06-01-2011 by Linda S. Carbonell
Maine’s Republican Governor Paul LePage, he who removed the state’s historical labor murals from the Department of Labor, has signed a severely watered-down version of a bill changing the state’s child labor laws. The bill was supported by both the 16 and 17 year olds addressed in the law and the owners of the businesses they work for. Teens tend to earn minimum wage, and don’t usually stay with a company long enough to qualify for raises. Only about 4% of adults earn minimum wage.
The law increases the number of hours per week that a 16 and 17 year old can work from 20 to 24 hours per week. It also raises the per-day limit from 4 to 6 hours and allows them to work until 10:15 on school nights. It will be up to parents to decide if their kids can handle the work load and their school loads or if that even matters to them. The original bill, sponsored by Sen. Debra Plowman, Republican of Hampden, would have removed all hour restrictions for 17 year olds and all summer restrictions on 16 year olds. Her family owns a garage-door installation business.
One of opponents of the bill, Rep. Timothy Driscoll, Democrat of Westbrook, told the Huffington Post that the bill “did get softened up a bit, but it still wasn’t to my liking.” He said that teens should be focused on school, not work, and the law allows employers to “exploit children.” Another bill, proposed earlier this year, would have reduced the minimum wage for teens to $5.25 an hour instead of the state’s $7.50. It was voted down in committee. The bill was called “An Act To Enhance Access To The Workplace For Minors” – seriously, that’s what they called it.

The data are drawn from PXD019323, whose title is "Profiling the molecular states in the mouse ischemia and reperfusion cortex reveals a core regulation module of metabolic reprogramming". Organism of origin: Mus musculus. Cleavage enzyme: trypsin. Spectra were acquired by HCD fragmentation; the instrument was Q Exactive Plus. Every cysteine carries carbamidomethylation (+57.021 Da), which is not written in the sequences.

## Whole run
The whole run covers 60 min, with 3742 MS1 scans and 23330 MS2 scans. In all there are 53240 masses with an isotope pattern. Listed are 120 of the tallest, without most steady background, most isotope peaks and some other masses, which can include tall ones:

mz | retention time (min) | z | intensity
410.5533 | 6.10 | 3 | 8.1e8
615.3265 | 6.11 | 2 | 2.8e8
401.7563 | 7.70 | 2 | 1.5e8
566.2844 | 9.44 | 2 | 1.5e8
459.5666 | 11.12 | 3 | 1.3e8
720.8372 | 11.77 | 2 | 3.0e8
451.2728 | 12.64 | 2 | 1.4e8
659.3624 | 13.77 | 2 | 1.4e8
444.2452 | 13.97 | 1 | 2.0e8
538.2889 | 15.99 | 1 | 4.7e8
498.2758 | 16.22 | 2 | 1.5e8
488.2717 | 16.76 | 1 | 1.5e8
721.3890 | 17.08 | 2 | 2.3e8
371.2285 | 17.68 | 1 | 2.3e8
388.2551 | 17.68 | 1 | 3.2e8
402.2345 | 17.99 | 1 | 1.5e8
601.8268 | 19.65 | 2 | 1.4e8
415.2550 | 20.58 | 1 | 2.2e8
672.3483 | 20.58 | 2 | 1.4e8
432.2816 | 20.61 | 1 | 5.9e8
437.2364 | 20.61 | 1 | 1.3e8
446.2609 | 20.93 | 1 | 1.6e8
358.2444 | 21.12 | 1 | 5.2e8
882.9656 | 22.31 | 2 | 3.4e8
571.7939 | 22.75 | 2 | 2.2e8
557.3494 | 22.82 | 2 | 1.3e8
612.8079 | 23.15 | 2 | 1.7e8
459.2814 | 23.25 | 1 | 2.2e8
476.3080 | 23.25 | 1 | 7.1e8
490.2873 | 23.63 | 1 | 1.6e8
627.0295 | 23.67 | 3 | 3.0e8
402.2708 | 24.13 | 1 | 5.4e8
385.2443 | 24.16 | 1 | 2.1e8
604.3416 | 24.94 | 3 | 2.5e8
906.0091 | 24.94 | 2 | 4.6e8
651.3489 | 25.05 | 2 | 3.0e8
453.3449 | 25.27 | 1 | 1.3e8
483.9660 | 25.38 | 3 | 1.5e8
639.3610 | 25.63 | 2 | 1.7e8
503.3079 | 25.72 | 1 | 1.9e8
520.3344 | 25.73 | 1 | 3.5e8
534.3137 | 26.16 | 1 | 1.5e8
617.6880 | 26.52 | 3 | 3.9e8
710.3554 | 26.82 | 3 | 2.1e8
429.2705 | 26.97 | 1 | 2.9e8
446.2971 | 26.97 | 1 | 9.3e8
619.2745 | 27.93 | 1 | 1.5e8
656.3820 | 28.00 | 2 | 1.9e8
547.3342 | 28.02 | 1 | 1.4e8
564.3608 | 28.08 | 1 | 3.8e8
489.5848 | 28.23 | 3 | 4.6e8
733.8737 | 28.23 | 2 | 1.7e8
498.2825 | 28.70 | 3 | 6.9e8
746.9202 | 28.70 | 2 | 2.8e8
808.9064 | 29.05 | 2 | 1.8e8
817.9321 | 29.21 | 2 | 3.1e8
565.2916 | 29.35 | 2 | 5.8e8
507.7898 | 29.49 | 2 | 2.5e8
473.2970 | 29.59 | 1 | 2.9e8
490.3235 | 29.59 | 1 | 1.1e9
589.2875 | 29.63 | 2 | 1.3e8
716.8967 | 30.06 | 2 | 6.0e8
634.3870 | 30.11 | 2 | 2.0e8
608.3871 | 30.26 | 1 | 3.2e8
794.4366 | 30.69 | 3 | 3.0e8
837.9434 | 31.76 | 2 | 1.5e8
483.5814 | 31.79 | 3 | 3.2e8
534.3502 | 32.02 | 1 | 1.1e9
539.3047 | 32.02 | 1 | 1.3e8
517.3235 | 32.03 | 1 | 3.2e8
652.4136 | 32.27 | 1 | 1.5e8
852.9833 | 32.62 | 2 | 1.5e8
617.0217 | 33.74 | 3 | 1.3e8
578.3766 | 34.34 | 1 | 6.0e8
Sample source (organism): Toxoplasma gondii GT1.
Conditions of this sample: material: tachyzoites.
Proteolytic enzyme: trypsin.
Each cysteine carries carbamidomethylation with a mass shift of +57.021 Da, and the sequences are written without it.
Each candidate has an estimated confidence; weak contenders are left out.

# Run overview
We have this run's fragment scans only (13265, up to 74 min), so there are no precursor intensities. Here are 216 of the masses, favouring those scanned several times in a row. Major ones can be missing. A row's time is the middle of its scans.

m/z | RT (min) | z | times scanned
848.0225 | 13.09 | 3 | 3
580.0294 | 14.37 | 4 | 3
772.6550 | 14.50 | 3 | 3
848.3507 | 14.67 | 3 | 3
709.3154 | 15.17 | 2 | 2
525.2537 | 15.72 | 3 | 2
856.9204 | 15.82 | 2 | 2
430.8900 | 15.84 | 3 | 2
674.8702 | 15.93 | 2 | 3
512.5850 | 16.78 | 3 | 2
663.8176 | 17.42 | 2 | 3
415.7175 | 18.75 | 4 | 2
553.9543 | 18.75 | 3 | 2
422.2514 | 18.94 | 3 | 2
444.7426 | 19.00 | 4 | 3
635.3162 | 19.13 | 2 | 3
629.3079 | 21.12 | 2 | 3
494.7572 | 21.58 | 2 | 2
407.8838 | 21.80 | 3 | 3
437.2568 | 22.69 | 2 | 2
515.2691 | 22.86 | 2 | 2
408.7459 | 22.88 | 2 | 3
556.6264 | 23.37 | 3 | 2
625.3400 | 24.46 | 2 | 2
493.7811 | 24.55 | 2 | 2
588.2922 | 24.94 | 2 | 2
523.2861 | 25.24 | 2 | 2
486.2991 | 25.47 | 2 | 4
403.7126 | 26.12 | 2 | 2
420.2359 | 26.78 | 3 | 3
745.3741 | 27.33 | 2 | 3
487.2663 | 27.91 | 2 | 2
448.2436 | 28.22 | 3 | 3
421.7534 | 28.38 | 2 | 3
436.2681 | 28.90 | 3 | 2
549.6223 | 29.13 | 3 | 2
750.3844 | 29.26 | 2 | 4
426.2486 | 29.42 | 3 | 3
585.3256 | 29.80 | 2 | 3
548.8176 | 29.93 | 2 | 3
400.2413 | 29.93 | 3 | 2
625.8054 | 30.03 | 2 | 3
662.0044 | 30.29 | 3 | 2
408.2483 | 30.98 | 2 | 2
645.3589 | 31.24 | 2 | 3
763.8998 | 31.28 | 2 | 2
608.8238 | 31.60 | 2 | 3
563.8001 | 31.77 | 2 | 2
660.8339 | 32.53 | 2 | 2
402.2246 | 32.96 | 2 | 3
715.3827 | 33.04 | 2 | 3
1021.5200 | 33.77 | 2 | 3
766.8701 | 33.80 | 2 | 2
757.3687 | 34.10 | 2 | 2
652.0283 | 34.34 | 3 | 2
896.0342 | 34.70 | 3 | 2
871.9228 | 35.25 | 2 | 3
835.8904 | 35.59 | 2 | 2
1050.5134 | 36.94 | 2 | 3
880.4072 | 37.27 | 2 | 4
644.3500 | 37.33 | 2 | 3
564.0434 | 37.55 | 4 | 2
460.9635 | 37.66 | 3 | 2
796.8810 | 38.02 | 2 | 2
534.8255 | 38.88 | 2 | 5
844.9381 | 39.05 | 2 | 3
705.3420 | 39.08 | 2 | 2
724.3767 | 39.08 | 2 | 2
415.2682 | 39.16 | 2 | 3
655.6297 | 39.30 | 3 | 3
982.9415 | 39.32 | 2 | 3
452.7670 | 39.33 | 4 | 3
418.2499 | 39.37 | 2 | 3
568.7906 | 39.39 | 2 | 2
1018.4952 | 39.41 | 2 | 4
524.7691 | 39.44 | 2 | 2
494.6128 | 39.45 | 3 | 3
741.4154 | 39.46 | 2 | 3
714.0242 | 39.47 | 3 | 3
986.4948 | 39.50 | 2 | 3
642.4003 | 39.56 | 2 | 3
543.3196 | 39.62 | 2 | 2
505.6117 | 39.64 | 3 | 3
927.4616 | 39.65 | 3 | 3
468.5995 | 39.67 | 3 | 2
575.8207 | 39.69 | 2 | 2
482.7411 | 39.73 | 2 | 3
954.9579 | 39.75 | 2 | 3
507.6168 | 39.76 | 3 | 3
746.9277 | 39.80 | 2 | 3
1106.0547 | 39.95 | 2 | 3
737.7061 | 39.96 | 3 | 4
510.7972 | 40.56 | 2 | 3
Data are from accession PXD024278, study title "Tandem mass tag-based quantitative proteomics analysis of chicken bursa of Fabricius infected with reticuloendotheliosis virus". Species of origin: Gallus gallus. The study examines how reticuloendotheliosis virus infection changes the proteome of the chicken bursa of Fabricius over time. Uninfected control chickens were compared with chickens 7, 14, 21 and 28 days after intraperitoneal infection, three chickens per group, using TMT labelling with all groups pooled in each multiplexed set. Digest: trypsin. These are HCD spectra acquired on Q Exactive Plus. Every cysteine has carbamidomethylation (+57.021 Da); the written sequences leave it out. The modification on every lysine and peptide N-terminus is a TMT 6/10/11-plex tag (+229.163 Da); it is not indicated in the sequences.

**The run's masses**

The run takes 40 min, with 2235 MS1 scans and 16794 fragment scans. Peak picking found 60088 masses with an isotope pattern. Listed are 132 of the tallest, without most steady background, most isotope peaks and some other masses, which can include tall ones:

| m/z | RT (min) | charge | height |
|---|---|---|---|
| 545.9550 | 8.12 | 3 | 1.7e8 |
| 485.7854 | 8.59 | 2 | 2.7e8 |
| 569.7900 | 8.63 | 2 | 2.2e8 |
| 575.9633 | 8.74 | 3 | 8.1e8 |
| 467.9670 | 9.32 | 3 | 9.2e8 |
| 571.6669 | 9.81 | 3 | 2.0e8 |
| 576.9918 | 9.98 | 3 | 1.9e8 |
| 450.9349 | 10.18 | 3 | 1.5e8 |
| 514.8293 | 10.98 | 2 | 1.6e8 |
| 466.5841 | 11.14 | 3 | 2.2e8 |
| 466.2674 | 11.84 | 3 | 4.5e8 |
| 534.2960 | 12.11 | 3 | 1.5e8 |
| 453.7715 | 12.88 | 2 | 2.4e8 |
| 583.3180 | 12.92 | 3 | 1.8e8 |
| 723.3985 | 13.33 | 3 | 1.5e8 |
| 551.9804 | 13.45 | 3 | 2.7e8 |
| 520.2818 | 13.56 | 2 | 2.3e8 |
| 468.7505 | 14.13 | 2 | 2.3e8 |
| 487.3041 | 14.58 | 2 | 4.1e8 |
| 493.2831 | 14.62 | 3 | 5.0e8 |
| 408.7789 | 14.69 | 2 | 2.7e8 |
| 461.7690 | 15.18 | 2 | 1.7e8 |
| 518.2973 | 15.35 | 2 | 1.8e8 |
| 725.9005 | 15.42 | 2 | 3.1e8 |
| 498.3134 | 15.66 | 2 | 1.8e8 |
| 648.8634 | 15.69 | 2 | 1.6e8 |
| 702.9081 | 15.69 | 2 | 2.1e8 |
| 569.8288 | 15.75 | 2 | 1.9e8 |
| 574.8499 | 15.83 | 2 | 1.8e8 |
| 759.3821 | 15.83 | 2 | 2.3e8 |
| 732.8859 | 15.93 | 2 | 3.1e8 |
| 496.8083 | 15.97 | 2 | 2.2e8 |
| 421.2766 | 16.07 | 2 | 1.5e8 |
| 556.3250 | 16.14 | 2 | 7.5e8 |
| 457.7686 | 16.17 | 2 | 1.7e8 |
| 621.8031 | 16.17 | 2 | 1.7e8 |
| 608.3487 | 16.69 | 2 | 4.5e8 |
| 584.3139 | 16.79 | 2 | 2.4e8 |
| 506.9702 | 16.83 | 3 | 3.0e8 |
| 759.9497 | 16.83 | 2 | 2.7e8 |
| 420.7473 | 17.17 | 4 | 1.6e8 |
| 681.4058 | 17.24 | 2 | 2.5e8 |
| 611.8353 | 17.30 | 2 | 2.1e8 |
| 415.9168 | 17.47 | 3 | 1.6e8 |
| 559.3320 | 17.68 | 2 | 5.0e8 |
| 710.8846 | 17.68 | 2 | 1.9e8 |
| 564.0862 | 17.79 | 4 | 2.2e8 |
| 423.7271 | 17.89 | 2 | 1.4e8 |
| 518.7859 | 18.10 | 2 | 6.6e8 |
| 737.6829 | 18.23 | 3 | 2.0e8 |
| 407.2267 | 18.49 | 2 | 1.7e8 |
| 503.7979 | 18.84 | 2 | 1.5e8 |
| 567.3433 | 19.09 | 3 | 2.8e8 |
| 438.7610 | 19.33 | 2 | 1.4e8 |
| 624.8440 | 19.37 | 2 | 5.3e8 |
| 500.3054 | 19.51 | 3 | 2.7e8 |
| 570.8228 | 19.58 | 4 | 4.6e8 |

According to Driscoll, the usual excuse for pushing bills that make it easier and cheaper to hire teens is that some kids are cut out for school and some aren’t. There’s a way to deal with that reality, the way they do in other countries. Real companies have real apprentice programs. In fact, a senior executive from an American bank, with his MBA is very likely to find him/herself across a bargaining table from a Japanese senior executive who started with his/her bank as a teen-aged apprentice. Driscoll says “I’ve always pushed back on that. What we should be doing is giving every kid a fair opportunity to get ahead and make sure they’re afforded an education. They’ll have the rest of their lives to work.” Even those jobs that we think of as manual labor require at least an ability to read and write. We already have too many kids who drop out or manage to get something that resembles a high school diploma and are functionally illiterate.
Unfortunately, there is a fiscal reality in this situation that no one is discussing. Many families need those kids’ paychecks. It’s the reason my father and his brothers all quit school during the Depression. The family needed every penny they could earn at whatever jobs 12 year olds could find. The sad part is realizing how close we are to that again.
Our thanks to Karim Walker for sending this story on to us. We’ve been having some really weird net problems today and the help is deeply appreciated.